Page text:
Paris, 22 March 2017 — The rapporteur for the European Parliament on the European Electronic Communication Code intends to make Europe retreat from the way to a free, developed, fair digital society.
To understand what it’s about, let’s step back a little.
Since 2002, the regulation of telecommunication has been based on a group of European directives called “the telecom package”. The second revision of this package (the first was in 2009) began in September 2016 with the publication by the European Commission of a draft bill for a European Code of Electronic Communication. This massive bill of more than a hundred articles aims to recast and reform the current telecom package. It is now being negotiated at the Council of the European Union, and a report just had been published at the European Parliament. This report published by the MEP Pilar del Castillo (ES – EPP) will be discussed in the coming months.
The bill of the Commission, a bill for a Telecoms oligarchy
We support the Commission’ stated objective: to offer very high speed connectivity, based on optical fibre, to all European citizens. That is obvious. However, we discuss how to arrive there. The Commission’s bill is a bill for oligopolies, a bill for the big ones, the three or four large operators in each country, a bill at the expense of the small ones. We knew that this Commission couldn’t come up with a bill favorable for citizens. That is probably what, at the last minute, convinced it to assemble into the communication, a collection of policies called “WIFI4EU”, as a last outburst before entirely forgetting citizens. As if Wi-Fi were no more than an issue of money, dribbled from the fingers like a handout, and not a set of liberties to conquer.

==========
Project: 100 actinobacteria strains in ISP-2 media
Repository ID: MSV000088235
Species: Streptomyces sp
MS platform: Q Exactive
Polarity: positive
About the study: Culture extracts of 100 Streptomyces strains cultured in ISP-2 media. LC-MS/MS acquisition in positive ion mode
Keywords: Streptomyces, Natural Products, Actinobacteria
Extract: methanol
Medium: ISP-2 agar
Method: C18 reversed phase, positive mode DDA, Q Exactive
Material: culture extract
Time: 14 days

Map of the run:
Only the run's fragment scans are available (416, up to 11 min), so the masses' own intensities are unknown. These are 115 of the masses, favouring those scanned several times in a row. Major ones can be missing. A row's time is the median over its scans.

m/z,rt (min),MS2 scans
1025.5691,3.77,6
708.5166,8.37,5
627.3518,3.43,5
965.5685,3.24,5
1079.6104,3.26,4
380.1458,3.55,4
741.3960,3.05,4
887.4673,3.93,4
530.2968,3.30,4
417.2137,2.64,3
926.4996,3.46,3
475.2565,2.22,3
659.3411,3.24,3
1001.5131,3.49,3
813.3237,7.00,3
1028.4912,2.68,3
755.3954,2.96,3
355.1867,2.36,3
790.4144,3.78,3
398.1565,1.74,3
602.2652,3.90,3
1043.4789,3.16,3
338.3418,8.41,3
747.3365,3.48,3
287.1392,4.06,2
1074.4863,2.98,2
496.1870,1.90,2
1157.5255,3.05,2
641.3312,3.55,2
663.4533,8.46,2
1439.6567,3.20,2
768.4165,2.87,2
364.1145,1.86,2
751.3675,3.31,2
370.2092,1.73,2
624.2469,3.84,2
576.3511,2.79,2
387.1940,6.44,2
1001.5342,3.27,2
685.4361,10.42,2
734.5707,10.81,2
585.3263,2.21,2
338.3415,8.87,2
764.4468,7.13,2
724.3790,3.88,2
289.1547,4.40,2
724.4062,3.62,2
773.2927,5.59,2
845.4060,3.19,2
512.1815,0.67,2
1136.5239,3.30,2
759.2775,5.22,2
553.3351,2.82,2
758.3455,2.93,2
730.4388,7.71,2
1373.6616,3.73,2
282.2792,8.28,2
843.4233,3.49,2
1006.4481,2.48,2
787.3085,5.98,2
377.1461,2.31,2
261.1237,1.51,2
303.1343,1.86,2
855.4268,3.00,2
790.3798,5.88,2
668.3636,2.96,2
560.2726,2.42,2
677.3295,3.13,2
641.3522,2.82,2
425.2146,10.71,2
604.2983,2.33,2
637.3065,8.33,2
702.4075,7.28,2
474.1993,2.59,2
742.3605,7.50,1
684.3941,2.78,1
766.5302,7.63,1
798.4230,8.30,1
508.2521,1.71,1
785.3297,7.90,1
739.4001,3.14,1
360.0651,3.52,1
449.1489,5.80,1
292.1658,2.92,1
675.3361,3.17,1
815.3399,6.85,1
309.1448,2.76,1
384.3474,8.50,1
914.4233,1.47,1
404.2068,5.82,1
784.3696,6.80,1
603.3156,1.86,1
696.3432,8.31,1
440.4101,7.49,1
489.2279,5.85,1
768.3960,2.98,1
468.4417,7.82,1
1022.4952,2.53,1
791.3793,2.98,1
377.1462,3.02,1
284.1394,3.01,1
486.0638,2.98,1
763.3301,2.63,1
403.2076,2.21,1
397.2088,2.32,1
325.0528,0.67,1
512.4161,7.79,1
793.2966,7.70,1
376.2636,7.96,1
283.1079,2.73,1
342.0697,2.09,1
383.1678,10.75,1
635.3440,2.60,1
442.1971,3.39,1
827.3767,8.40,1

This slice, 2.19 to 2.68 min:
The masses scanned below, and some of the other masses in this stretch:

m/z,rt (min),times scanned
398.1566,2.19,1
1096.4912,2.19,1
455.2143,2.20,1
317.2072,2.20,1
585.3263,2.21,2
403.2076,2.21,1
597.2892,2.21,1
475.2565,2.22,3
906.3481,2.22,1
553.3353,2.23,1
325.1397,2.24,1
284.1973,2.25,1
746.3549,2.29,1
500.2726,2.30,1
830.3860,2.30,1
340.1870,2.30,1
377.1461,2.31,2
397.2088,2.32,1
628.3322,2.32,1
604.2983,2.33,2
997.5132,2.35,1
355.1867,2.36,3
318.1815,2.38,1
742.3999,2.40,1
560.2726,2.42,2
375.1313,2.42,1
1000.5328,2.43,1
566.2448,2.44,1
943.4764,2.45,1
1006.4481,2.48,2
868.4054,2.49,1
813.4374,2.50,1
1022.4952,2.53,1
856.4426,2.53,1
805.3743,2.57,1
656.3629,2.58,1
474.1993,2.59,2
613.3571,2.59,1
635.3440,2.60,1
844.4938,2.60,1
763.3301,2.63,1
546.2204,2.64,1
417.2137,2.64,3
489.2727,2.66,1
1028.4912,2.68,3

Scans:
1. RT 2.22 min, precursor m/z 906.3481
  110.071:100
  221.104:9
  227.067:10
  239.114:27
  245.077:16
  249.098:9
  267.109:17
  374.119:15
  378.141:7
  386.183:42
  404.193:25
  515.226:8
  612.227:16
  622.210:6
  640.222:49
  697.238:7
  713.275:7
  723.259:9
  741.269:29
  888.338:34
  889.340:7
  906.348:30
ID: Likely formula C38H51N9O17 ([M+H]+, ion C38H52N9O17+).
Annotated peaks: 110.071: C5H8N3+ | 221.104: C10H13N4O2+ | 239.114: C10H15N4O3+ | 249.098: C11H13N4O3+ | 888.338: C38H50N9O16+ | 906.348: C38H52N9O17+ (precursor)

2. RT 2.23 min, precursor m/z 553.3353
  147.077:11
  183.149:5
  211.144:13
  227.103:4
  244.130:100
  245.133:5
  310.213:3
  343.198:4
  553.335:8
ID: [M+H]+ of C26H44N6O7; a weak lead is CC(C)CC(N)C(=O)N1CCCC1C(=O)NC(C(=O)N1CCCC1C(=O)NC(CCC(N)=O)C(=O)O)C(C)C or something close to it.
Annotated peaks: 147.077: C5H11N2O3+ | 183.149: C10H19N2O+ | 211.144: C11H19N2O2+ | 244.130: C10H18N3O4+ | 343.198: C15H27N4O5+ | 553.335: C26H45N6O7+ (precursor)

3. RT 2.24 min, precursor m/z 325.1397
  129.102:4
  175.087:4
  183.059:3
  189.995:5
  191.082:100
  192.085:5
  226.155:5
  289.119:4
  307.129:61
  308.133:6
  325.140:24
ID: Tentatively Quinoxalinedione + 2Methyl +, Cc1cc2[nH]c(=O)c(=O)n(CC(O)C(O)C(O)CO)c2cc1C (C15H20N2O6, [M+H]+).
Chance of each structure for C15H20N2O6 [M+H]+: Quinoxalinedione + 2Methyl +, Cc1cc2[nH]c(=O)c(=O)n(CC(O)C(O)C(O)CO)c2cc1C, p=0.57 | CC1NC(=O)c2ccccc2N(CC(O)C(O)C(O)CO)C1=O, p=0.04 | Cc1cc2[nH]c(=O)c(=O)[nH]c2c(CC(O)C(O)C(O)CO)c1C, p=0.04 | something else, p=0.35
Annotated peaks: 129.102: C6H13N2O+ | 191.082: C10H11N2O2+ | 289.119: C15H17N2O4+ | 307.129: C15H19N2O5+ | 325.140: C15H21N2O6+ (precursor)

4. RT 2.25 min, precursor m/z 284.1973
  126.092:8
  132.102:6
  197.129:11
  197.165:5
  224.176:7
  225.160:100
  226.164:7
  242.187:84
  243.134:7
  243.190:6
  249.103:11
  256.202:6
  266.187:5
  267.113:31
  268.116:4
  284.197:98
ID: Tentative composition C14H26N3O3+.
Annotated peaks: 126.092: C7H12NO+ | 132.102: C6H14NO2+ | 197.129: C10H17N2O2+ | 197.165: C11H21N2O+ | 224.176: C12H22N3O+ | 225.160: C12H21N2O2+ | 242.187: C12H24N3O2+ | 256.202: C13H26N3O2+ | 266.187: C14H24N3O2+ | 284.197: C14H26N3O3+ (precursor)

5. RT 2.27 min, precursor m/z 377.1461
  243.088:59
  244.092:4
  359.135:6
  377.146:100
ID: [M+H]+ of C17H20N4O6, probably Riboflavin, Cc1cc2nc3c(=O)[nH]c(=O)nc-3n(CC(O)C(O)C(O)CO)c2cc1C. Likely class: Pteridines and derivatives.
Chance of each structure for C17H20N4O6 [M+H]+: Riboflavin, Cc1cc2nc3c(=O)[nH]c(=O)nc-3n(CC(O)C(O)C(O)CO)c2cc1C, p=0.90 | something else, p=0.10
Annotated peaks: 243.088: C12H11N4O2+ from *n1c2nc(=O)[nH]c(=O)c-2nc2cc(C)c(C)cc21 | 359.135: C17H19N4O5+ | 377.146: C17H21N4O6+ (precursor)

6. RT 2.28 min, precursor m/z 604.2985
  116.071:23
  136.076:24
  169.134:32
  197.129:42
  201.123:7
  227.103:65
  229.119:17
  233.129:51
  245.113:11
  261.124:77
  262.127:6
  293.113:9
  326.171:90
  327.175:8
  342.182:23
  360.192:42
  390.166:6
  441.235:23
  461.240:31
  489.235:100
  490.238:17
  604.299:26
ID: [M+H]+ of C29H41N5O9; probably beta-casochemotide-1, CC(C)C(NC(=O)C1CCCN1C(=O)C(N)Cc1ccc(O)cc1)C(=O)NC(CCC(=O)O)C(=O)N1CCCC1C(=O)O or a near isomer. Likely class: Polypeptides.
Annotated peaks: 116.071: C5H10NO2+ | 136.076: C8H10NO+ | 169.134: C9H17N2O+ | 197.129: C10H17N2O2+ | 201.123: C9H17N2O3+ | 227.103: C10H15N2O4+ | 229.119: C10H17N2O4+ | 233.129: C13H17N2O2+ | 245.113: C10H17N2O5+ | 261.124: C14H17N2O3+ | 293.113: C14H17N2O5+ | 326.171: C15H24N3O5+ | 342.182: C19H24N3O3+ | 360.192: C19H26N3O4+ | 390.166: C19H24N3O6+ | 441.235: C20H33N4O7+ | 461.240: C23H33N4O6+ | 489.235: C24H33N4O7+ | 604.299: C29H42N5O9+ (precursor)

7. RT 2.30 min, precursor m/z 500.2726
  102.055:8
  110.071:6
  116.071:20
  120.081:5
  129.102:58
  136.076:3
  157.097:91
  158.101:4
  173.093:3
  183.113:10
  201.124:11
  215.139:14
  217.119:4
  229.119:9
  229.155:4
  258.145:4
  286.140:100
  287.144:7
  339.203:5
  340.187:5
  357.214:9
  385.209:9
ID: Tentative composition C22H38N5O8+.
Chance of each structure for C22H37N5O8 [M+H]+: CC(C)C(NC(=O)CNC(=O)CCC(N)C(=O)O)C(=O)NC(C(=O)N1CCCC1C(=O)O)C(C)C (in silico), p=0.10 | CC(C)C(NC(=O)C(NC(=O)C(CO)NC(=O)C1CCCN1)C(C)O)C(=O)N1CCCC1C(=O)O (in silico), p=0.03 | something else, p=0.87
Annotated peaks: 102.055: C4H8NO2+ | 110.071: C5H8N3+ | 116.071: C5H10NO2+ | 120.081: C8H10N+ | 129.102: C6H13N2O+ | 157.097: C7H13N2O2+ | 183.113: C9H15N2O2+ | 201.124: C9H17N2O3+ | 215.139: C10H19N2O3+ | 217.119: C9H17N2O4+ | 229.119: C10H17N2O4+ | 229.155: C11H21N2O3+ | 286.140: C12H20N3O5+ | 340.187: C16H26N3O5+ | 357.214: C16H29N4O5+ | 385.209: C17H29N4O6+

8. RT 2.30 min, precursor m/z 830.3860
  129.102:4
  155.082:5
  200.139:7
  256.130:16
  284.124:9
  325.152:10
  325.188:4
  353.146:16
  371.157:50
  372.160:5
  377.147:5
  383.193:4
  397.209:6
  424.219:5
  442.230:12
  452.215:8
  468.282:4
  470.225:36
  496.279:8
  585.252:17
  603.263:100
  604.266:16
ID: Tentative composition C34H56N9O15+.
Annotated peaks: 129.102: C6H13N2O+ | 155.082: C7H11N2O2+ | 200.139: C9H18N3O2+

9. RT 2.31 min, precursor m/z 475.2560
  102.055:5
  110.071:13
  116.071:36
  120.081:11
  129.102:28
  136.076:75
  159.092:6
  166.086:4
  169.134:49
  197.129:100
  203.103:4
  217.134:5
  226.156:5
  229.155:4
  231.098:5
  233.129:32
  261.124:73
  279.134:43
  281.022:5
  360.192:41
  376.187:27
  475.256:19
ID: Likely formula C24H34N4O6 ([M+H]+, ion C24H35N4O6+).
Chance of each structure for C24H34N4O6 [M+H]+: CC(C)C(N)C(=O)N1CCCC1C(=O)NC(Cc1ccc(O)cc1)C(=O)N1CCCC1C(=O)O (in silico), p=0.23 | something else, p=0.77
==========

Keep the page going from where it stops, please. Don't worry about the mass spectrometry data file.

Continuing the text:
In the Commission’s bill, citizens are not equal before the law. The Universal Service Obligation designed by the Commission makes persons geographically isolated or in difficult situations into second-class citizens. While “mainstream” citizens will benefit from very high-speed Internet access, those benefiting from “Universal Service” will have only “functional” access worthy of the ancient Minitel of 30 years ago. In brief, for city-dwellers the very high-speed digital society, for rural citizens the leftover scraps of a two-speed economy.
Networks are today a common good. Even according to the French national electronic communication regulator Arcep, networks are “an infrastructure of liberty”. The Commission is neglecting that when it closes the door of the telecoms market to all the small actors who could build and nourish the wealth of telecommunications.
This restrictive closure of the market is tangible in many ways.
Opposed to the demands of European Community Networks, the Commission favored powerful operators substantially by completely deregulating investment in the as-yet undefined new network elements. It was the same when it proposed not to regulate the structurally separated operators. The Commission also handed operators a beautiful gift by offering them individual rights to radio frequencies for 25 years while counting on the secondary frequency market to keep it all working. Once again this flies in the face of history, because today Wi-Fi, and thus free frequencies, transmit more data than all other technologies combined.